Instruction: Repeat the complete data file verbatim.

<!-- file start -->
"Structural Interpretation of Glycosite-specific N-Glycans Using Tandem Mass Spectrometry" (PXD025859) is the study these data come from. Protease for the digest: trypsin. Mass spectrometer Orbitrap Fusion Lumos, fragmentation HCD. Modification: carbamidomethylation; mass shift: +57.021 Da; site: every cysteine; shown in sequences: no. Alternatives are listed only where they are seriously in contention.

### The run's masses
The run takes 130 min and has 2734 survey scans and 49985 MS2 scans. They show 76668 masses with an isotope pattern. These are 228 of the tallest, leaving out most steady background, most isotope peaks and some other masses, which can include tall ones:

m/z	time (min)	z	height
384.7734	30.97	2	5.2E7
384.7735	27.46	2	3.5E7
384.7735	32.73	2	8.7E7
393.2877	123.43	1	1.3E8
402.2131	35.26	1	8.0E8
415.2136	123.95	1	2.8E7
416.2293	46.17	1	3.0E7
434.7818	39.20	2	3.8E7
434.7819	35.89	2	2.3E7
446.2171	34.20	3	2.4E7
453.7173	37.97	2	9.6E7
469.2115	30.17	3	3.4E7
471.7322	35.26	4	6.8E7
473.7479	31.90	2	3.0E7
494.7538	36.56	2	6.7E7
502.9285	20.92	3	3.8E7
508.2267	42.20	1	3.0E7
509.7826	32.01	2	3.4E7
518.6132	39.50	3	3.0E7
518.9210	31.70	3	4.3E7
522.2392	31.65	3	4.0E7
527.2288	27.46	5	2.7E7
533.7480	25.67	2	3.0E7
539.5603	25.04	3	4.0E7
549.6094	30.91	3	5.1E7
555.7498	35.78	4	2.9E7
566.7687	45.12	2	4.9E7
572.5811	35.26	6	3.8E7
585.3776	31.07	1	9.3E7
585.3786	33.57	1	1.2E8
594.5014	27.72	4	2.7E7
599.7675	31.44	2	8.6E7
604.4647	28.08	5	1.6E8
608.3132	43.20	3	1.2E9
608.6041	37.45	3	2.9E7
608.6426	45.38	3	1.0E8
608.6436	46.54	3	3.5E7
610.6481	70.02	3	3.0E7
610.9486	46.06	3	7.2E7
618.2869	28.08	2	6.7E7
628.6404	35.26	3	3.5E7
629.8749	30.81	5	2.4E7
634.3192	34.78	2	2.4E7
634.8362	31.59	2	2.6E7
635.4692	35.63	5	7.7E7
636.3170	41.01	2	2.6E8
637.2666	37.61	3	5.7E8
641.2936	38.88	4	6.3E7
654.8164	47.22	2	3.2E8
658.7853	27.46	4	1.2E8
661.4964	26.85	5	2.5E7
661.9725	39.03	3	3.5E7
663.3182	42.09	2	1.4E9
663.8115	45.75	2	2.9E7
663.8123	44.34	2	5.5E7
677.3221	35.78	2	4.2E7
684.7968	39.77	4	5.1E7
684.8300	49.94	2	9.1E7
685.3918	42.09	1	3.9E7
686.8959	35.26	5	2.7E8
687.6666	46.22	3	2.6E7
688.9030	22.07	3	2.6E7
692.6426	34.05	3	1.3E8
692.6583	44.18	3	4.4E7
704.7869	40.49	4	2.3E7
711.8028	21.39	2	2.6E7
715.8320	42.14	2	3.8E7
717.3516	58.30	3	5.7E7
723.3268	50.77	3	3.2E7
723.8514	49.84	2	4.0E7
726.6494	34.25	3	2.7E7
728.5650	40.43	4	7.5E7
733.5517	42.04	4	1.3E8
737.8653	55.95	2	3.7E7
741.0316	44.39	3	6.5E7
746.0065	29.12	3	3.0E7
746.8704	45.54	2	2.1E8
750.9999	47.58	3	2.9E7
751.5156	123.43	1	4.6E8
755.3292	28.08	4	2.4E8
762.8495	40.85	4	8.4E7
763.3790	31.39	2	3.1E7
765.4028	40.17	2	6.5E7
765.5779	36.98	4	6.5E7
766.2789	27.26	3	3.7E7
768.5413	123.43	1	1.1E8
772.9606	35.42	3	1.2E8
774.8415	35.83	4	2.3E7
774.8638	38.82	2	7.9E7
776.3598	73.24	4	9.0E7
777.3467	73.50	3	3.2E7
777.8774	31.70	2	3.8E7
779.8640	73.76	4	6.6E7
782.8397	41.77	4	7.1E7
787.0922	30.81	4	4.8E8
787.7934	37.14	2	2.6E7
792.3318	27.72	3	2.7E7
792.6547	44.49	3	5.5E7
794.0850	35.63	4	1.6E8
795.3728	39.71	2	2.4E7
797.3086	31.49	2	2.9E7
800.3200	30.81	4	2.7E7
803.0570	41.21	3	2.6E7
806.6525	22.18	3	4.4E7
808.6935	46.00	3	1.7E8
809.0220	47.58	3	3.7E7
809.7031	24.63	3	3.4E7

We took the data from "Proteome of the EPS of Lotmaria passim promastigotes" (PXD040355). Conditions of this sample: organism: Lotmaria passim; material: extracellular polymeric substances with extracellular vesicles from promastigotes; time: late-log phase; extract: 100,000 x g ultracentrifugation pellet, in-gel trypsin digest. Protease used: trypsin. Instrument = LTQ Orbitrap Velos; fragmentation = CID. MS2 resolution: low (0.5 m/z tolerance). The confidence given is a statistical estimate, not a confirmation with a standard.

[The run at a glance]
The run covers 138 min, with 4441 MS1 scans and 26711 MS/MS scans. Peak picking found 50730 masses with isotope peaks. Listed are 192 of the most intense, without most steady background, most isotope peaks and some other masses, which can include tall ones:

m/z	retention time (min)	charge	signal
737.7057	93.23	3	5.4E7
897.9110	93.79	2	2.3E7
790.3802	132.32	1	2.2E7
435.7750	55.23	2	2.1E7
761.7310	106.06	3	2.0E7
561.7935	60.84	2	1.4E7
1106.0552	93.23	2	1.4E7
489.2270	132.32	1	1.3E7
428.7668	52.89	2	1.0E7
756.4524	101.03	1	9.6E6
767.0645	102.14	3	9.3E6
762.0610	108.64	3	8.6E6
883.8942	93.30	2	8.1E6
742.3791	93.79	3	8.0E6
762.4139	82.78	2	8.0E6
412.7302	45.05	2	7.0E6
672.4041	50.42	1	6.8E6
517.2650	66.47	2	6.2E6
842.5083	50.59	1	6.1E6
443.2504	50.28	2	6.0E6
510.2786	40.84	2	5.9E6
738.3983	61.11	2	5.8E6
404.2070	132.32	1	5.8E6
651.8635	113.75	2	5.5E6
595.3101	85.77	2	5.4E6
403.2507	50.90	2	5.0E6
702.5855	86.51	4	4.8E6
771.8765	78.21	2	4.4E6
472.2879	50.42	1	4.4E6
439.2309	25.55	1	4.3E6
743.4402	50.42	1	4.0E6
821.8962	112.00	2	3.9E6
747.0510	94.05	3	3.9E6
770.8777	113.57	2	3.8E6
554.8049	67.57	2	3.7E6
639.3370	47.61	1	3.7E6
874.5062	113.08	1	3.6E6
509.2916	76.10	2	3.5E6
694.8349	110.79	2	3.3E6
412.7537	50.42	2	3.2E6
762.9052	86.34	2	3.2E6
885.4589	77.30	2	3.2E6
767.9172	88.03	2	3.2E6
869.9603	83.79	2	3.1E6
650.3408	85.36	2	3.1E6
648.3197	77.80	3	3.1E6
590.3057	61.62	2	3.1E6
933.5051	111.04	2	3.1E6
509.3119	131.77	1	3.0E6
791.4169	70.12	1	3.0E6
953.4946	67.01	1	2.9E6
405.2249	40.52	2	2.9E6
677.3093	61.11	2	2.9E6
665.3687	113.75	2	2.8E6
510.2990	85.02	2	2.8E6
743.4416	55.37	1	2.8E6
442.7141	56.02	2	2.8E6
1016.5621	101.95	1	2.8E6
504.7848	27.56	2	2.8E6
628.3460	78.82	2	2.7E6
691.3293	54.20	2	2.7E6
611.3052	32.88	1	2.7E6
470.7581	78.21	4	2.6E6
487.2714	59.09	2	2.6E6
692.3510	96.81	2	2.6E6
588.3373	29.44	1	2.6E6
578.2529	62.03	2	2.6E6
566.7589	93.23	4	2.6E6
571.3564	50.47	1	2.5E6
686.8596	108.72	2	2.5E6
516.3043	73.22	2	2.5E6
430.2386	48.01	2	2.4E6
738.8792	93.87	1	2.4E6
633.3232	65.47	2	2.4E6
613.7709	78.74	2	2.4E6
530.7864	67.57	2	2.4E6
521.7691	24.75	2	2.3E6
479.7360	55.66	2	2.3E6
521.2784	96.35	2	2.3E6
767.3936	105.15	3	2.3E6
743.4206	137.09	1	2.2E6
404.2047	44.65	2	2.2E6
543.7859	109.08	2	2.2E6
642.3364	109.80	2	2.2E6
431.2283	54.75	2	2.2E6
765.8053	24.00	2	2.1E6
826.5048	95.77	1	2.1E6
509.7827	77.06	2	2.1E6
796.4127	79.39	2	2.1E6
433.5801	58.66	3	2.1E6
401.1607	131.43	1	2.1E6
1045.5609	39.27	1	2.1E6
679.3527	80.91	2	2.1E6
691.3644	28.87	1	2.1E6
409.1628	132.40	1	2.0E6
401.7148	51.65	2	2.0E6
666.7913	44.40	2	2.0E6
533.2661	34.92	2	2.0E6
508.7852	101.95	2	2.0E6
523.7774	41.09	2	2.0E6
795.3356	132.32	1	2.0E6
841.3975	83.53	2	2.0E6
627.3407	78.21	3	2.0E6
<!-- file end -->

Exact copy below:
"Structural Interpretation of Glycosite-specific N-Glycans Using Tandem Mass Spectrometry" (PXD025859) is the study these data come from. Protease for the digest: trypsin. Mass spectrometer Orbitrap Fusion Lumos, fragmentation HCD. Modification: carbamidomethylation; mass shift: +57.021 Da; site: every cysteine; shown in sequences: no. Alternatives are listed only where they are seriously in contention.

### The run's masses
The run takes 130 min and has 2734 survey scans and 49985 MS2 scans. They show 76668 masses with an isotope pattern. These are 228 of the tallest, leaving out most steady background, most isotope peaks and some other masses, which can include tall ones:

m/z	time (min)	z	height
384.7734	30.97	2	5.2E7
384.7735	27.46	2	3.5E7
384.7735	32.73	2	8.7E7
393.2877	123.43	1	1.3E8
402.2131	35.26	1	8.0E8
415.2136	123.95	1	2.8E7
416.2293	46.17	1	3.0E7
434.7818	39.20	2	3.8E7
434.7819	35.89	2	2.3E7
446.2171	34.20	3	2.4E7
453.7173	37.97	2	9.6E7
469.2115	30.17	3	3.4E7
471.7322	35.26	4	6.8E7
473.7479	31.90	2	3.0E7
494.7538	36.56	2	6.7E7
502.9285	20.92	3	3.8E7
508.2267	42.20	1	3.0E7
509.7826	32.01	2	3.4E7
518.6132	39.50	3	3.0E7
518.9210	31.70	3	4.3E7
522.2392	31.65	3	4.0E7
527.2288	27.46	5	2.7E7
533.7480	25.67	2	3.0E7
539.5603	25.04	3	4.0E7
549.6094	30.91	3	5.1E7
555.7498	35.78	4	2.9E7
566.7687	45.12	2	4.9E7
572.5811	35.26	6	3.8E7
585.3776	31.07	1	9.3E7
585.3786	33.57	1	1.2E8
594.5014	27.72	4	2.7E7
599.7675	31.44	2	8.6E7
604.4647	28.08	5	1.6E8
608.3132	43.20	3	1.2E9
608.6041	37.45	3	2.9E7
608.6426	45.38	3	1.0E8
608.6436	46.54	3	3.5E7
610.6481	70.02	3	3.0E7
610.9486	46.06	3	7.2E7
618.2869	28.08	2	6.7E7
628.6404	35.26	3	3.5E7
629.8749	30.81	5	2.4E7
634.3192	34.78	2	2.4E7
634.8362	31.59	2	2.6E7
635.4692	35.63	5	7.7E7
636.3170	41.01	2	2.6E8
637.2666	37.61	3	5.7E8
641.2936	38.88	4	6.3E7
654.8164	47.22	2	3.2E8
658.7853	27.46	4	1.2E8
661.4964	26.85	5	2.5E7
661.9725	39.03	3	3.5E7
663.3182	42.09	2	1.4E9
663.8115	45.75	2	2.9E7
663.8123	44.34	2	5.5E7
677.3221	35.78	2	4.2E7
684.7968	39.77	4	5.1E7
684.8300	49.94	2	9.1E7
685.3918	42.09	1	3.9E7
686.8959	35.26	5	2.7E8
687.6666	46.22	3	2.6E7
688.9030	22.07	3	2.6E7
692.6426	34.05	3	1.3E8
692.6583	44.18	3	4.4E7
704.7869	40.49	4	2.3E7
711.8028	21.39	2	2.6E7
715.8320	42.14	2	3.8E7
717.3516	58.30	3	5.7E7
723.3268	50.77	3	3.2E7
723.8514	49.84	2	4.0E7
726.6494	34.25	3	2.7E7
728.5650	40.43	4	7.5E7
733.5517	42.04	4	1.3E8
737.8653	55.95	2	3.7E7
741.0316	44.39	3	6.5E7
746.0065	29.12	3	3.0E7
746.8704	45.54	2	2.1E8
750.9999	47.58	3	2.9E7
751.5156	123.43	1	4.6E8
755.3292	28.08	4	2.4E8
762.8495	40.85	4	8.4E7
763.3790	31.39	2	3.1E7
765.4028	40.17	2	6.5E7
765.5779	36.98	4	6.5E7
766.2789	27.26	3	3.7E7
768.5413	123.43	1	1.1E8
772.9606	35.42	3	1.2E8
774.8415	35.83	4	2.3E7
774.8638	38.82	2	7.9E7
776.3598	73.24	4	9.0E7
777.3467	73.50	3	3.2E7
777.8774	31.70	2	3.8E7
779.8640	73.76	4	6.6E7
782.8397	41.77	4	7.1E7
787.0922	30.81	4	4.8E8
787.7934	37.14	2	2.6E7
792.3318	27.72	3	2.7E7
792.6547	44.49	3	5.5E7
794.0850	35.63	4	1.6E8
795.3728	39.71	2	2.4E7
797.3086	31.49	2	2.9E7
800.3200	30.81	4	2.7E7
803.0570	41.21	3	2.6E7
806.6525	22.18	3	4.4E7
808.6935	46.00	3	1.7E8
809.0220	47.58	3	3.7E7
809.7031	24.63	3	3.4E7

We took the data from "Proteome of the EPS of Lotmaria passim promastigotes" (PXD040355). Conditions of this sample: organism: Lotmaria passim; material: extracellular polymeric substances with extracellular vesicles from promastigotes; time: late-log phase; extract: 100,000 x g ultracentrifugation pellet, in-gel trypsin digest. Protease used: trypsin. Instrument = LTQ Orbitrap Velos; fragmentation = CID. MS2 resolution: low (0.5 m/z tolerance). The confidence given is a statistical estimate, not a confirmation with a standard.

[The run at a glance]
The run covers 138 min, with 4441 MS1 scans and 26711 MS/MS scans. Peak picking found 50730 masses with isotope peaks. Listed are 192 of the most intense, without most steady background, most isotope peaks and some other masses, which can include tall ones:

m/z	retention time (min)	charge	signal
737.7057	93.23	3	5.4E7
897.9110	93.79	2	2.3E7
790.3802	132.32	1	2.2E7
435.7750	55.23	2	2.1E7
761.7310	106.06	3	2.0E7
561.7935	60.84	2	1.4E7
1106.0552	93.23	2	1.4E7
489.2270	132.32	1	1.3E7
428.7668	52.89	2	1.0E7
756.4524	101.03	1	9.6E6
767.0645	102.14	3	9.3E6
762.0610	108.64	3	8.6E6
883.8942	93.30	2	8.1E6
742.3791	93.79	3	8.0E6
762.4139	82.78	2	8.0E6
412.7302	45.05	2	7.0E6
672.4041	50.42	1	6.8E6
517.2650	66.47	2	6.2E6
842.5083	50.59	1	6.1E6
443.2504	50.28	2	6.0E6
510.2786	40.84	2	5.9E6
738.3983	61.11	2	5.8E6
404.2070	132.32	1	5.8E6
651.8635	113.75	2	5.5E6
595.3101	85.77	2	5.4E6
403.2507	50.90	2	5.0E6
702.5855	86.51	4	4.8E6
771.8765	78.21	2	4.4E6
472.2879	50.42	1	4.4E6
439.2309	25.55	1	4.3E6
743.4402	50.42	1	4.0E6
821.8962	112.00	2	3.9E6
747.0510	94.05	3	3.9E6
770.8777	113.57	2	3.8E6
554.8049	67.57	2	3.7E6
639.3370	47.61	1	3.7E6
874.5062	113.08	1	3.6E6
509.2916	76.10	2	3.5E6
694.8349	110.79	2	3.3E6
412.7537	50.42	2	3.2E6
762.9052	86.34	2	3.2E6
885.4589	77.30	2	3.2E6
767.9172	88.03	2	3.2E6
869.9603	83.79	2	3.1E6
650.3408	85.36	2	3.1E6
648.3197	77.80	3	3.1E6
590.3057	61.62	2	3.1E6
933.5051	111.04	2	3.1E6
509.3119	131.77	1	3.0E6
791.4169	70.12	1	3.0E6
953.4946	67.01	1	2.9E6
405.2249	40.52	2	2.9E6
677.3093	61.11	2	2.9E6
665.3687	113.75	2	2.8E6
510.2990	85.02	2	2.8E6
743.4416	55.37	1	2.8E6
442.7141	56.02	2	2.8E6
1016.5621	101.95	1	2.8E6
504.7848	27.56	2	2.8E6
628.3460	78.82	2	2.7E6
691.3293	54.20	2	2.7E6
611.3052	32.88	1	2.7E6
470.7581	78.21	4	2.6E6
487.2714	59.09	2	2.6E6
692.3510	96.81	2	2.6E6
588.3373	29.44	1	2.6E6
578.2529	62.03	2	2.6E6
566.7589	93.23	4	2.6E6
571.3564	50.47	1	2.5E6
686.8596	108.72	2	2.5E6
516.3043	73.22	2	2.5E6
430.2386	48.01	2	2.4E6
738.8792	93.87	1	2.4E6
633.3232	65.47	2	2.4E6
613.7709	78.74	2	2.4E6
530.7864	67.57	2	2.4E6
521.7691	24.75	2	2.3E6
479.7360	55.66	2	2.3E6
521.2784	96.35	2	2.3E6
767.3936	105.15	3	2.3E6
743.4206	137.09	1	2.2E6
404.2047	44.65	2	2.2E6
543.7859	109.08	2	2.2E6
642.3364	109.80	2	2.2E6
431.2283	54.75	2	2.2E6
765.8053	24.00	2	2.1E6
826.5048	95.77	1	2.1E6
509.7827	77.06	2	2.1E6
796.4127	79.39	2	2.1E6
433.5801	58.66	3	2.1E6
401.1607	131.43	1	2.1E6
1045.5609	39.27	1	2.1E6
679.3527	80.91	2	2.1E6
691.3644	28.87	1	2.1E6
409.1628	132.40	1	2.0E6
401.7148	51.65	2	2.0E6
666.7913	44.40	2	2.0E6
533.2661	34.92	2	2.0E6
508.7852	101.95	2	2.0E6
523.7774	41.09	2	2.0E6
795.3356	132.32	1	2.0E6
841.3975	83.53	2	2.0E6
627.3407	78.21	3	2.0E6